FUAM was formally established in 1978 by resolution of the Council of Flinders University to house an expanding collection of art, which since the first year of undergraduate teaching at the University in 1966, was being actively acquired to complement courses in Fine Arts. The founding of the Museum built on the efforts of academic staff, Robert Smith (inaugural Fine Arts Lecturer), Alan Flashtig (Head of Fine Arts) and Donald Johnson (Architectural Historian), who designed the Print Gallery at the Flinders University site in the early 1970s, and Donald Brook (foundation Professor of Fine Arts) and Amzad H. Mian (Curator) who in 1974-75 oversaw its construction.

In 1975, reflecting a broader remit of the Arts area, the then discipline of Fine Arts became Visual Arts and the Print Gallery was rebranded the Art Museum.  

From the outset, collecting centred on prints by European masters but quickly grew to encompass prints and paintings by non-indigenous Australians, Aboriginal and Torres Strait Islanders and other indigenous peoples. This expansion reflected a widening of teaching interests (significantly, Flinders was the first Australian University to incorporate topics on Aboriginal art) and burgeoning activities undertaken by the Flinders Visual Art.

Set up in 1979 under the management of Brian Callen, the Visual Arts Studio taught a range of techniques to students undertaking the Visual Arts major and provided an on-campus centre for informal creative art. Callen, a graduate of the South Australian School of Art, had a particular interest in contemporary South Australian art practice and was encouraged to add to the Art Museum’s holdings works by local artists including Ann Newmarch and Barbara Hanrahan. Callen was also responsible for the design of all FUAM catalogues and posters during his 15 years at Flinders.

The Visual Arts Studio was integral to the FUAM Artist in Residence Program, an initiative of JVS Megaw founded with the encouragement of Robert Edwards, then Chair of the Aboriginal Arts Board, and John Kean, then resident art adviser of Papunya Tula Artists, and the support of grants from the Aboriginal Arts Board of the Australia Council, the Australian Institute of Aboriginal Studies and the Visual Arts Discipline of Flinders University.

The Program involved a series of short-term residencies for Indigenous artists of diverse backgrounds that took place between 1979 and 1992. Participants included David Corby (1979), Turkey Tolson (1979), Bede and Francine Tungatalum (1980), David Malangi (1982), Banduk Marika (1986), Byron Pickett (1986), Kunwingie Kerry Giles (1988 and 1992), Peter Dabah (1990), Mitch Dunnett Jnr (1992-3) and  Kunyi June McInerney (1992), who worked under the guidance of Callen. As well as contributing to the development of FUAM’s ATSI collection (works produced during the residencies were purchased at a price determined by the artist), the residencies lent substantial encouragement and support to Indigenous arts practice.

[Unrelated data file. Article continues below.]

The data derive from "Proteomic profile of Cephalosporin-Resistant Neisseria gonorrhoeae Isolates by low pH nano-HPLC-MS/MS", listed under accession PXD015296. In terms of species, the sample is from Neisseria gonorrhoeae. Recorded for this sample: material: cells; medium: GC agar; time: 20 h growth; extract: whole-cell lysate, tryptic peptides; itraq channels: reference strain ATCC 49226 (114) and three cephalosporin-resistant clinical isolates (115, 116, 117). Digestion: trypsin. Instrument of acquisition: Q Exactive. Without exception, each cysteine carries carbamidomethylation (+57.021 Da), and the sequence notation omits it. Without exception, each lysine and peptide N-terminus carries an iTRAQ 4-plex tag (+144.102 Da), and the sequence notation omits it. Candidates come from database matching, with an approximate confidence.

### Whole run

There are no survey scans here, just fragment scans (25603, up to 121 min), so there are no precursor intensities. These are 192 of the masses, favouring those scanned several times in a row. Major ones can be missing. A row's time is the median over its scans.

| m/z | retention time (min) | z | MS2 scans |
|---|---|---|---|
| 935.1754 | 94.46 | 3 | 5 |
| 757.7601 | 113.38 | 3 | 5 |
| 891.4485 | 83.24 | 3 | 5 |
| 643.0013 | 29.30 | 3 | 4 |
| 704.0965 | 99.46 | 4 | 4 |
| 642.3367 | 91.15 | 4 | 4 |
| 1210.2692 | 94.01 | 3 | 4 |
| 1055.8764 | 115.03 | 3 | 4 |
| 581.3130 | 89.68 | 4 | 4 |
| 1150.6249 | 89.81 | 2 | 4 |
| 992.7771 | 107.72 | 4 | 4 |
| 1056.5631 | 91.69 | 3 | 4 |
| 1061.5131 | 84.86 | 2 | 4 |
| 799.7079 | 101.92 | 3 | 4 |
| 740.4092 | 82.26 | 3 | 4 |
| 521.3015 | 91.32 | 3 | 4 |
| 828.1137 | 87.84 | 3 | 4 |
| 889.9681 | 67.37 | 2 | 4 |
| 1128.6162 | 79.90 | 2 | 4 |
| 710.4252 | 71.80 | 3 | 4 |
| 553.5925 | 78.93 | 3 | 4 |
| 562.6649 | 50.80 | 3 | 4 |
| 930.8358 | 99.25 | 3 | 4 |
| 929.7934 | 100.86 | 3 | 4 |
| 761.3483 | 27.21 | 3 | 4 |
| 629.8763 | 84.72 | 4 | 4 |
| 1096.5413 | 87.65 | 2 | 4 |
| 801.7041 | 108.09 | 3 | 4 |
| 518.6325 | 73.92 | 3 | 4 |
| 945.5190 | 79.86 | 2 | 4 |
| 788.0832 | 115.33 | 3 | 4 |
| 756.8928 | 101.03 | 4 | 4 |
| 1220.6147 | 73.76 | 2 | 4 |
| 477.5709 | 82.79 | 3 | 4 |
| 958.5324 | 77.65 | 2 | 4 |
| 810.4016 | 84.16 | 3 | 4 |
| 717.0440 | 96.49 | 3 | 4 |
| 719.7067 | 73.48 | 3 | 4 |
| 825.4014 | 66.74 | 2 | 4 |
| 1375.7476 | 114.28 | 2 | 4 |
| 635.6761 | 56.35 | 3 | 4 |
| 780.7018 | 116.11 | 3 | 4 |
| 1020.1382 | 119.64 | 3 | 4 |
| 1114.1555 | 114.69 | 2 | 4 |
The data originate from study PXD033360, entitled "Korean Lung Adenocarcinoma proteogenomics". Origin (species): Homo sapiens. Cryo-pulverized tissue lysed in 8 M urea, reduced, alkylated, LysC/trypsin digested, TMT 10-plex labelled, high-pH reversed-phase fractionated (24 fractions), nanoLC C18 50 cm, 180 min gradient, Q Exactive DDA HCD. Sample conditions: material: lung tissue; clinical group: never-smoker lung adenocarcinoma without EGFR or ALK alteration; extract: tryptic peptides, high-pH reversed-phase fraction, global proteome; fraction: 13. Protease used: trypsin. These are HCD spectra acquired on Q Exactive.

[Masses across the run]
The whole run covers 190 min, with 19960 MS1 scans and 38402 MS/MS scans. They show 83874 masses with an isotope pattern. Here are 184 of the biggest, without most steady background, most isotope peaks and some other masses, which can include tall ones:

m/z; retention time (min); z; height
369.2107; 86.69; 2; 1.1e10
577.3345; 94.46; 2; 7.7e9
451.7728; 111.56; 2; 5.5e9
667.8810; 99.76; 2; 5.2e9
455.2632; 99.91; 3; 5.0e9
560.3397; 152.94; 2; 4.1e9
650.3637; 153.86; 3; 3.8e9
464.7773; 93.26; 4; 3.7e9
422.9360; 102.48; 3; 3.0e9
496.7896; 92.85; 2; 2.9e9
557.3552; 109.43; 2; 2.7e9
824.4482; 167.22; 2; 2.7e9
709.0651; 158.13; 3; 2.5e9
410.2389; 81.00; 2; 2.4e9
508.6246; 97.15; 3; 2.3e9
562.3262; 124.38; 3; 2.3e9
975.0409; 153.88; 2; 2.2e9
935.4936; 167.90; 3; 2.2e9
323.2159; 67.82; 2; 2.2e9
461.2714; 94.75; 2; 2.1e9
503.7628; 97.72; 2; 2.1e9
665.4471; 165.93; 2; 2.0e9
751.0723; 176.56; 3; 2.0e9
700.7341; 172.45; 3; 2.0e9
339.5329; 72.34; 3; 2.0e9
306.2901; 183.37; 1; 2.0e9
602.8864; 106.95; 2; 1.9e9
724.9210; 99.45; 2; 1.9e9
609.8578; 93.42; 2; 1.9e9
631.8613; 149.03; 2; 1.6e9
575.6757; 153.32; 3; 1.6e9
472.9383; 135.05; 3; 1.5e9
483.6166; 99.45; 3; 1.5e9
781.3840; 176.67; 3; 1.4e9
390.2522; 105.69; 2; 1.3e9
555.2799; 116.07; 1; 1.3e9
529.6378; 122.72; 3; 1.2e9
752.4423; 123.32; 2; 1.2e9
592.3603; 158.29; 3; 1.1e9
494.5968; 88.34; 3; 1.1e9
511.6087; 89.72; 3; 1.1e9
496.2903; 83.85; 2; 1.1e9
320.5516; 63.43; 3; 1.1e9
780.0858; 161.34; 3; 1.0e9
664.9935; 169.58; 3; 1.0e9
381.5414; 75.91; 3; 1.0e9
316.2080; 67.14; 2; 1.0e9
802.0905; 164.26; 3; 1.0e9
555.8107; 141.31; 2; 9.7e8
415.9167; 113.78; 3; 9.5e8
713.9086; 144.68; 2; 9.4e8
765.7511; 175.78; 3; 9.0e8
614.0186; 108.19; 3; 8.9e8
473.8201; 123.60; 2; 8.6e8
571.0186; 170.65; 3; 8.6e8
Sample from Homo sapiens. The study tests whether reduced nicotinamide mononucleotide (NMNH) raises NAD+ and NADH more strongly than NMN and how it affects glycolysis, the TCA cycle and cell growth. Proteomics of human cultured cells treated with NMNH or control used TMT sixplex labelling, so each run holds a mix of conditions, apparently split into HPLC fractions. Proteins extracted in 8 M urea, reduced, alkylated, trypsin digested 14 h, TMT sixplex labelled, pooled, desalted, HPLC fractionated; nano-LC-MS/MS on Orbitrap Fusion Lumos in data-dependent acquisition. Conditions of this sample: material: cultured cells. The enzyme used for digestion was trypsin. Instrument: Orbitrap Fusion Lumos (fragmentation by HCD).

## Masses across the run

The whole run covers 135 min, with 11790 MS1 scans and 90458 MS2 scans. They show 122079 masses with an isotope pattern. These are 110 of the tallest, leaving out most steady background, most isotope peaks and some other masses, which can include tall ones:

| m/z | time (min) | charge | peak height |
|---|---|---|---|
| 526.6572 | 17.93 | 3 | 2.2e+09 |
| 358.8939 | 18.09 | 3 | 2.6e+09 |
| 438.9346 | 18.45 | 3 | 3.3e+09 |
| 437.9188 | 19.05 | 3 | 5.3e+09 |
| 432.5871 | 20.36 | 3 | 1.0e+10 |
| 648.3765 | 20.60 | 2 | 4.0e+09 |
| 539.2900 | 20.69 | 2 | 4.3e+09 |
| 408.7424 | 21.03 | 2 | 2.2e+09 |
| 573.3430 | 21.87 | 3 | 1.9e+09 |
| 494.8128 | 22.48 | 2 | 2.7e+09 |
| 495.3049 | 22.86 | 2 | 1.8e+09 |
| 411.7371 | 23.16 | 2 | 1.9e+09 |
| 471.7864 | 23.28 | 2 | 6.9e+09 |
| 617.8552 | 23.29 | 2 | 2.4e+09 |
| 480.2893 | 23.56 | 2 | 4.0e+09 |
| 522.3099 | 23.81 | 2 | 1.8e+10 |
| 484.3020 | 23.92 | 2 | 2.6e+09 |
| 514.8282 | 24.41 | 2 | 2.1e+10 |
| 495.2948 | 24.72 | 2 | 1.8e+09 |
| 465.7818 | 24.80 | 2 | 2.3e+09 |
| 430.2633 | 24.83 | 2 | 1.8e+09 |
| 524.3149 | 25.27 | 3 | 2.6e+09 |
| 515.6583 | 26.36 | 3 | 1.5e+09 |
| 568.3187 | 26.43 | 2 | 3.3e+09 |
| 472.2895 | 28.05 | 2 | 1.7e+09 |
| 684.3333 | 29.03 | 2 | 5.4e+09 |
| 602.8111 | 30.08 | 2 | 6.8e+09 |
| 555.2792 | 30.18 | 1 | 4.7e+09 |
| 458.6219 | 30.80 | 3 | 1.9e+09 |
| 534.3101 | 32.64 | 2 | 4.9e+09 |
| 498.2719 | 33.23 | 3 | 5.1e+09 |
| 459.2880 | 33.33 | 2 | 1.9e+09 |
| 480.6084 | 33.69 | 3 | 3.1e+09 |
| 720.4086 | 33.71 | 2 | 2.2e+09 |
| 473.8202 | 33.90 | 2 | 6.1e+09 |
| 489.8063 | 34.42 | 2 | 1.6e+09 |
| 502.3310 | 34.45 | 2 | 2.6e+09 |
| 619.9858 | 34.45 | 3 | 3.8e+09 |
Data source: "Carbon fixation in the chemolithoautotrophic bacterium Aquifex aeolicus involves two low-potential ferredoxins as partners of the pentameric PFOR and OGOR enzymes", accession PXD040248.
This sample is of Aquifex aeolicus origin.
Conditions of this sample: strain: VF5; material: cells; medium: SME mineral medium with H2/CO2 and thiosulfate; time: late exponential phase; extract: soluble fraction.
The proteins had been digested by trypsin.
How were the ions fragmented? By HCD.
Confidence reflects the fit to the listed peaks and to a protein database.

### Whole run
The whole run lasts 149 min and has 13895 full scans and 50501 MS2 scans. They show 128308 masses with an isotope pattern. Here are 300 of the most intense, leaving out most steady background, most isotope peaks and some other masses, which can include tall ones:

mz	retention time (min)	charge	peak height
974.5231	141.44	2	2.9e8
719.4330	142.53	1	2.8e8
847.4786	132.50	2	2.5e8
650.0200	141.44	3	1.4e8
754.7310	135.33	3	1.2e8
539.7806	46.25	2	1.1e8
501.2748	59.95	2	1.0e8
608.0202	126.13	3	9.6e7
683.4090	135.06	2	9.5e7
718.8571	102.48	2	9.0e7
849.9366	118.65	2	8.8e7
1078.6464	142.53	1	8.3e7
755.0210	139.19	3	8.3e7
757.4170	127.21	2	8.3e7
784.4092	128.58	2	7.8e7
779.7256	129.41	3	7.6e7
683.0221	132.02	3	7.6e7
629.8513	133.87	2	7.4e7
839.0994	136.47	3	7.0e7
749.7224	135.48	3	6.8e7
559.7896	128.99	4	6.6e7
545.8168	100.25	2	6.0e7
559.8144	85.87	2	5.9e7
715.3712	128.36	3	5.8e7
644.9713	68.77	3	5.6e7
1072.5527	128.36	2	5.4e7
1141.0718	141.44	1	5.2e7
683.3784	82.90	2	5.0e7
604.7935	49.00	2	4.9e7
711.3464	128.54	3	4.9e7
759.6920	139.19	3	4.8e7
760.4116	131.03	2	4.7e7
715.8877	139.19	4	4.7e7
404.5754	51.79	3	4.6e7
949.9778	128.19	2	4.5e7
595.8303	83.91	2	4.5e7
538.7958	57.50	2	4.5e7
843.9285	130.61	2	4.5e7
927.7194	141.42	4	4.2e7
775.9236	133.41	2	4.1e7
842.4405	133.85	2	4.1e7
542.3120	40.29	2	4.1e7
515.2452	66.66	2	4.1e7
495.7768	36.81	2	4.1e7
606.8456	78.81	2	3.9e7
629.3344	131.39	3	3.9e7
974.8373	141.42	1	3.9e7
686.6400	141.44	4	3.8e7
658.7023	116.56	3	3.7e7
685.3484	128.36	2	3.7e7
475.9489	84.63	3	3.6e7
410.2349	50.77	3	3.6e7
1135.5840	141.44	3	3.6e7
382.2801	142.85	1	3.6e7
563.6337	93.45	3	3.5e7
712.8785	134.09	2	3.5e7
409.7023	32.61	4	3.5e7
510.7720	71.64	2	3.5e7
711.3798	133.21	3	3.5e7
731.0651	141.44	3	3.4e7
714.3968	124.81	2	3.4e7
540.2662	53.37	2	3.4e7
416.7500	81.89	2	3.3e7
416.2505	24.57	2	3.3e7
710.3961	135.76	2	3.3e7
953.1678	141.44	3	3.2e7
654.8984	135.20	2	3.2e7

In the mid 1990s rationalization of teaching programs at the University saw the end of Visual Arts and closure of the Visual Arts Studio in what by then was the Discipline of Visual Arts and Archaeology. Responsibility of the Art Museum subsequently shifted from the School of Humanities to the Office of the Vice Chancellor with increased activity focused on community engagement through public programs presented at the City Gallery.  

First established in 1997 in Grote Street before relocating to the State Library of South Australia on North Terrace in 2003, the City Gallery made a substantial contribution to the cultural fabric of the State until its closure in June 2018.

From 2019 a dedicated gallery, co-located with the Art Museum at the University’s Bedford Park campus, will present diverse and inclusive curatorial projects that provoke enquiry and support innovative collaborations between regional and global partners.

FUAM maintains strong links with teaching programs on campus and actively promotes its collections for teaching and research. The Collections Database is currently being redeveloped with the support of the Gordon Darling Foundation to improve accessibility. The richness and diversity of FUAM holdings presents many opportunities to support the delivery of subjects across many different Schools including those of Education, Humanities, International Studies, Psychology and Social Studies. The Art Museum is working closely with Yunggorendi, First Nations Centre for Higher Education & Research and through a formal affiliation with the Adelaide Central School of Art is engaged with emerging and established artists.

Previously, day-to-day operations of the Art Museum were overseen by the Curator, Amzad H. Mian (1973-1994) and ensuing Directors, Louise Dauth (1994-1995), Doreen Mellor (1996-1999) and Gail Greenwood (1999-2009).

The Art Museum at Bedford Park, 1975


The Art Museum at Bedford Park, 1975